The Duchess of Sussex’s letter to her father – published by the Mail on Sunday – was “written with public consumption in mind as a possibility”, the Court of Appeal has heard.
Lawyers for publisher Associated Newspapers told senior judges they wanted to rely on new evidence from Jason Knauf, who was communications secretary to the Duke and Duchess of Sussex, which suggests Meghan suspected her father might disclose the letter to the media.
Associated Newspapers Limited (ANL) began its appeal on Tuesday against a High Court judge’s decision that the publication of the letter was “unlawful”.
Meghan won her case on a summary judgment earlier this year after suing ANL over a series of articles the paper printed quoting parts of a letter she had sent to her father, Thomas Markle, in August 2018.
She said the five articles, published in print and online in February 2019, misused her private information, infringed her copyright and breached the Data Protection Act.
However, at the outset of ANL’s challenge, due to be heard over three days, Andrew Caldecott QC, representing the publisher, said Mr Knauf’s evidence casts doubt on the basis of the judge’s ruling.
He told the court: “We read the judgment as implicitly accepting that the letter was crafted as an intimate communication for her father’s eyes only.
“The fundamental point turns out to be false on the new evidence.
“The letter was crafted specifically with the potential of public consumption in mind because the claimant appreciated Mr Markle might disclose it to the media.”
Mr Caldecott added that Meghan “made no effort to correct” an article in People magazine in the US, which featured an interview with five friends of the Duchess of Sussex, adding that Mr Markle had “considered the article to be a serious attack on him”.
The barrister also said the case should have gone to a trial rather than be settled by a ruling from Justice Warby.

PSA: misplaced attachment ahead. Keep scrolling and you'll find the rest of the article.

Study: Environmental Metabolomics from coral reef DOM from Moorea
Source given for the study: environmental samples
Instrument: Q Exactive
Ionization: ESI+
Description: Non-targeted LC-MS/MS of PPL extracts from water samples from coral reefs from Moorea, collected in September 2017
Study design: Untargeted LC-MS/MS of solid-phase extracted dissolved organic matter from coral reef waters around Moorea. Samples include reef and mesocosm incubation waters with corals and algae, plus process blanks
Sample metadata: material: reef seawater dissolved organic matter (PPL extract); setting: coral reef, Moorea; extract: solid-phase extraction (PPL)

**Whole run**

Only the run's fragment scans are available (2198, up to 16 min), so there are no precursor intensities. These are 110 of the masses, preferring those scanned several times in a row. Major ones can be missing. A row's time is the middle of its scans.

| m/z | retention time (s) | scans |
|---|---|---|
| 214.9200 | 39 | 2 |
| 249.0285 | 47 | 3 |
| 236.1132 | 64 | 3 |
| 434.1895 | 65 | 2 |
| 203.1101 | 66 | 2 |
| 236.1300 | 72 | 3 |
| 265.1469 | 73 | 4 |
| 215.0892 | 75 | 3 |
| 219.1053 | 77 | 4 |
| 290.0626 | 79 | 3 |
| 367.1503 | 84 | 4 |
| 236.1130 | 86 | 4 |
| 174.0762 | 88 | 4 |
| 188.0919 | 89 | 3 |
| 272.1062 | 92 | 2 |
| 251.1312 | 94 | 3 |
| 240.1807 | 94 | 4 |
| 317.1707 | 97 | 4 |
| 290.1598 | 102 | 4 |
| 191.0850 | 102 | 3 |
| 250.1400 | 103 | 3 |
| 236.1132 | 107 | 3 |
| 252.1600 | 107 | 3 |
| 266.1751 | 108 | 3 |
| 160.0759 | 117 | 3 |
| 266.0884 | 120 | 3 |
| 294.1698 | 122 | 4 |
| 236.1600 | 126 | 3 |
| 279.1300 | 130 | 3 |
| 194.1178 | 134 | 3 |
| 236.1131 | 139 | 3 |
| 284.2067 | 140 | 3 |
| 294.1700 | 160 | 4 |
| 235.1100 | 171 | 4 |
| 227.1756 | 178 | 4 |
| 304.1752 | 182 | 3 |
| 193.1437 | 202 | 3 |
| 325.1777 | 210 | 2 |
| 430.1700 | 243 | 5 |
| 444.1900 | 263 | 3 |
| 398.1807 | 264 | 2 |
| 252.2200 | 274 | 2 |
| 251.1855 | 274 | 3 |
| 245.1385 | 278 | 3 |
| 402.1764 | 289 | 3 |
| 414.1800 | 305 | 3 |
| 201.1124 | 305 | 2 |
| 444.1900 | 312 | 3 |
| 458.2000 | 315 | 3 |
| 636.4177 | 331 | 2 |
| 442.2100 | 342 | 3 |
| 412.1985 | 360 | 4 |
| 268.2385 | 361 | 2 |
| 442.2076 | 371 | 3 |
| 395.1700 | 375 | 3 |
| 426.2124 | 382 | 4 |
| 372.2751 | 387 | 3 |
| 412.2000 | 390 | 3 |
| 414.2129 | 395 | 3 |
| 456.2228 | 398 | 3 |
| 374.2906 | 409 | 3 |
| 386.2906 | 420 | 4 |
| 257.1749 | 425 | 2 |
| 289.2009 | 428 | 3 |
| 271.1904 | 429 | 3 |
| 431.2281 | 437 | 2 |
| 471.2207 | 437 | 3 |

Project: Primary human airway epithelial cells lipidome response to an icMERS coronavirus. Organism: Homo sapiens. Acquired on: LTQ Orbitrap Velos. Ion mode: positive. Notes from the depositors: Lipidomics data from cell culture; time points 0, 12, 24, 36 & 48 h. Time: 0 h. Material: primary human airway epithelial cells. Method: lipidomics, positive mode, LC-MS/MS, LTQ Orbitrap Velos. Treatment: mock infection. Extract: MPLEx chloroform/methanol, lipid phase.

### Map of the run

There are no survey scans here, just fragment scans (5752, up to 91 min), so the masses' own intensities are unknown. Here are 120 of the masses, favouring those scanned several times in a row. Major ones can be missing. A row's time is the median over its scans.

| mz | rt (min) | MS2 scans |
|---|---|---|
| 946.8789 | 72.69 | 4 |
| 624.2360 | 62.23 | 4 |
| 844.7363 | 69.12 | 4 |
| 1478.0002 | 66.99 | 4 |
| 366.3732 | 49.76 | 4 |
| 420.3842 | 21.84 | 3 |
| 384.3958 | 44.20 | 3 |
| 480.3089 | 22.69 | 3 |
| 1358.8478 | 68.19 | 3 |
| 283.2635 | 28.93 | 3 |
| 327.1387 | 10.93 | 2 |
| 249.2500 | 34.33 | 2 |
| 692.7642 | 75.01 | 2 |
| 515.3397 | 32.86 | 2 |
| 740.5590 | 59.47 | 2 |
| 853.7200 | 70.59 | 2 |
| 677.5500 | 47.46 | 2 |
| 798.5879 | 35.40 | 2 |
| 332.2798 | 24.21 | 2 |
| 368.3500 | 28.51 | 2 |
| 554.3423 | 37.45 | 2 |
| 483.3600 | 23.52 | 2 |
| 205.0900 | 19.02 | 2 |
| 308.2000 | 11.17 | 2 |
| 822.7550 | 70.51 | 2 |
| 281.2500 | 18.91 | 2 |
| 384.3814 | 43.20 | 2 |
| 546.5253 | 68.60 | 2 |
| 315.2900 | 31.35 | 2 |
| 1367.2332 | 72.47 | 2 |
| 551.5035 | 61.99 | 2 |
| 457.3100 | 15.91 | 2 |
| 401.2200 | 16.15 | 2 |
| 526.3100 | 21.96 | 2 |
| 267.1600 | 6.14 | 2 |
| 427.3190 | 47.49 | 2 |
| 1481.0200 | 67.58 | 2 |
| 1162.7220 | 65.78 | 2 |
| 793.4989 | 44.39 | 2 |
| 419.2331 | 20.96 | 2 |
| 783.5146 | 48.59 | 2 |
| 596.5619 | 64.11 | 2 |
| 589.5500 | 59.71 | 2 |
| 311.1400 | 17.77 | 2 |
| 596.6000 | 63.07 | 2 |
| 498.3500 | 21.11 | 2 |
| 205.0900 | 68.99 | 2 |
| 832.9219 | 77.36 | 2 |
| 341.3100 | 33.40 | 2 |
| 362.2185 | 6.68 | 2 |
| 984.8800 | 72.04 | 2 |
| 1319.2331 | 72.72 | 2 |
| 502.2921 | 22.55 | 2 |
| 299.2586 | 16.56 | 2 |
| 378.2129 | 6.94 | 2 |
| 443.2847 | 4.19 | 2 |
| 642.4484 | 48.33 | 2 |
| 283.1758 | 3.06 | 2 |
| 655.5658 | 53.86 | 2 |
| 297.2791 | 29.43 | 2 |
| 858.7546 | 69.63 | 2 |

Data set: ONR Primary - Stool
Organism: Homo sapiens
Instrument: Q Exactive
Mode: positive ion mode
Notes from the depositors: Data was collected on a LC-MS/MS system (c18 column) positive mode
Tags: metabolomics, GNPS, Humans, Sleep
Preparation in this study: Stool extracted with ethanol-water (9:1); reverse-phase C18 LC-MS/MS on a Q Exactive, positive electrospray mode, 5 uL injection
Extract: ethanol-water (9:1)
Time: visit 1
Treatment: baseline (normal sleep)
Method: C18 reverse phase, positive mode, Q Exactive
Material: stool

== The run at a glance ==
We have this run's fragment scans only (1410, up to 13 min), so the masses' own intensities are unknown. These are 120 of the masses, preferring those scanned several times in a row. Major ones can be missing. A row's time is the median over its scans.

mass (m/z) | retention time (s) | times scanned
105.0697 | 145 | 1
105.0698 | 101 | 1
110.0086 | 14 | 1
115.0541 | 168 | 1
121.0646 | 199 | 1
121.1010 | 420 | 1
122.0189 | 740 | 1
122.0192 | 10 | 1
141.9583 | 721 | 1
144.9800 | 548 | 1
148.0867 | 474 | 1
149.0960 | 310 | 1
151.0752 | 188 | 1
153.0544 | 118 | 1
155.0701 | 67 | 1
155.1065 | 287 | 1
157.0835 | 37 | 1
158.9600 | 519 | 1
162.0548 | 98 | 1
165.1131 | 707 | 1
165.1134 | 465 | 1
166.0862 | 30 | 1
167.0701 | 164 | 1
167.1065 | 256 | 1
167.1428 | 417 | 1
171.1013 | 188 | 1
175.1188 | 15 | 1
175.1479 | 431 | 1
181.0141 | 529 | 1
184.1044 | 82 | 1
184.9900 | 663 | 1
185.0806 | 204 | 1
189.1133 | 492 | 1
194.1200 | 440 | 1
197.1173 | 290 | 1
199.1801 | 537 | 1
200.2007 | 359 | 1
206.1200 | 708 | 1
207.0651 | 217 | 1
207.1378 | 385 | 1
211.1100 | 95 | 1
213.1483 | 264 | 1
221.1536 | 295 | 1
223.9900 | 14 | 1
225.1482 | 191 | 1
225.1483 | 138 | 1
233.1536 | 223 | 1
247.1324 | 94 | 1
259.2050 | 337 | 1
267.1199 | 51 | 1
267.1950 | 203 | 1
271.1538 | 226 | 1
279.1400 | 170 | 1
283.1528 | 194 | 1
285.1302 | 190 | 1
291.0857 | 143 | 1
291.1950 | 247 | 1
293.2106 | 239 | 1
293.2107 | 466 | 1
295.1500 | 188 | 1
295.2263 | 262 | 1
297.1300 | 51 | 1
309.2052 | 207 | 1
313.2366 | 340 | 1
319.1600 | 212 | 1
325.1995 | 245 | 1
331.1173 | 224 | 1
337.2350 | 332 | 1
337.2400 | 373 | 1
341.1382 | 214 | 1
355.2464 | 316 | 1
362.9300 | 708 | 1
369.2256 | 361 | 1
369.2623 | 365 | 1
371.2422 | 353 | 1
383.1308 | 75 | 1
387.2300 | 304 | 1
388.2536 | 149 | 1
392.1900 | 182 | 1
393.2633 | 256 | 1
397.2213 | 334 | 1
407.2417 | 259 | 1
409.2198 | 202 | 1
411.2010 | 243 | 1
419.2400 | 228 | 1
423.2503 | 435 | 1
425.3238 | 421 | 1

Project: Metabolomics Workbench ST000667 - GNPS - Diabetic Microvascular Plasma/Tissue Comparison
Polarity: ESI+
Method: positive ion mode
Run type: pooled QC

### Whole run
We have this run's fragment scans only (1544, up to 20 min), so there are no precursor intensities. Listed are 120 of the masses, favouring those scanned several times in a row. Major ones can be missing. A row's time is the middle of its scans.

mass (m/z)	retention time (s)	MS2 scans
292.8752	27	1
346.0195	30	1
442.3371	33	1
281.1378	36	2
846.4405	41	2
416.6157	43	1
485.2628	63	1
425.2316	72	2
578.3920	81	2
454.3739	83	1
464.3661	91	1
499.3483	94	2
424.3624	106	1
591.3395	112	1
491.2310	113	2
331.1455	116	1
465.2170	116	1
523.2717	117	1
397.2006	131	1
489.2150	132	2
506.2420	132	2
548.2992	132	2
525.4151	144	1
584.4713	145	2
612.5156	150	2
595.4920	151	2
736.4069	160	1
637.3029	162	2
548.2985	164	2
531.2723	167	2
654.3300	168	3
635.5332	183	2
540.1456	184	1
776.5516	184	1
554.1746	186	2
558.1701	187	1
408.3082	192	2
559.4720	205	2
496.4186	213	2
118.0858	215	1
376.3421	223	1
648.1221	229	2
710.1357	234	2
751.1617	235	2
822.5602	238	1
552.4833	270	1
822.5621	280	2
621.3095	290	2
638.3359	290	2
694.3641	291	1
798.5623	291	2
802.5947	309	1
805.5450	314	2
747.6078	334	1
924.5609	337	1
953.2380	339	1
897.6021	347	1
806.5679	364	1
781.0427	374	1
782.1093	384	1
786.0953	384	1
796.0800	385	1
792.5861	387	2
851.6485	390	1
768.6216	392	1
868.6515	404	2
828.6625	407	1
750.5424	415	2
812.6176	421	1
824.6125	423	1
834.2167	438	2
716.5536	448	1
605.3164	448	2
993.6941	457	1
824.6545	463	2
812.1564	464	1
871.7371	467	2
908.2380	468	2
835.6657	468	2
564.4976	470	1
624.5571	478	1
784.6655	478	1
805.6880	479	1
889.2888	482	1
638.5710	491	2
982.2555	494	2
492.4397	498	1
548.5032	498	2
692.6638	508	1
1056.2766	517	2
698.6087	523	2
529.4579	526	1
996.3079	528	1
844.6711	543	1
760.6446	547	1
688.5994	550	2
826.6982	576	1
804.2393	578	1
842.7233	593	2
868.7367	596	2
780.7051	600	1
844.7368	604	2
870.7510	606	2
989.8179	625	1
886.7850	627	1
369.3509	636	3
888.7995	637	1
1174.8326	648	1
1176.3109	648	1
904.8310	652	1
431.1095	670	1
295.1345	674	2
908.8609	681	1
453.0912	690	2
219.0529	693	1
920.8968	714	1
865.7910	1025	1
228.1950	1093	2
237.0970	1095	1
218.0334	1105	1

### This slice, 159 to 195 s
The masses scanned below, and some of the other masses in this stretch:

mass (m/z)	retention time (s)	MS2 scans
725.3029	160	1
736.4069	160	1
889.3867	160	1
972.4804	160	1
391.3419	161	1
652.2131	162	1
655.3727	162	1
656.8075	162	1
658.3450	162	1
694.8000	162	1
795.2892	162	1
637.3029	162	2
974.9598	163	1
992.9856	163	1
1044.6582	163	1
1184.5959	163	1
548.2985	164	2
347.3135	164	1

He told the court her claim was “diminished and outweighed” by her father’s right to reply after “false or misleading” allegations about him were published in People.
He said: “The claimant’s letter and the People article both make allegations against Mr Markle of cruelly cold-shouldering the claimant in the pre-wedding period… The article, or its gist, was reported worldwide.”
The barrister added: “We say there was a difference between what Mr Markle said and what he was presented as saying.”
He concluded: “The defendant submits it has a strongly arguable case that, by the time of the publication of the articles, the claimant no longer had a reasonable expectation of privacy of the text of the letter.”
Meghan’s legal team are opposing the appeal and argue that the judge reached the right conclusions on the evidence before him.
They also object to the introduction of Mr Knauf’s new evidence and say that, if the court accepts his statement, Meghan will also wish to put forward new evidence.
In February, Lord Justice Warby said ANL’s publication of Meghan’s letter to her father was “manifestly excessive and hence unlawful”.
He said: “It was, in short, a personal and private letter. The majority of what was published was about the claimant’s own behaviour, her feelings of anguish about her father’s behaviour, as she saw it, and the resulting rift between them.
“These are inherently private and personal matters.”
In a statement after that ruling, Meghan said she was grateful that Associated Newspapers and The Mail on Sunday had been “held to account for their illegal and dehumanising practices”.
“For these outlets, it’s a game. For me and so many others, it’s real life, real relationships, and very real sadness. The damage they have done and continue to do runs deep,” she said.
The publisher’s appeal is being heard by Sir Geoffrey Vos, Dame Victoria Sharp and Lord Justice Bean.
The hearing will continue tomorrow and Thursday, and the judges are expected to give their ruling at a later date.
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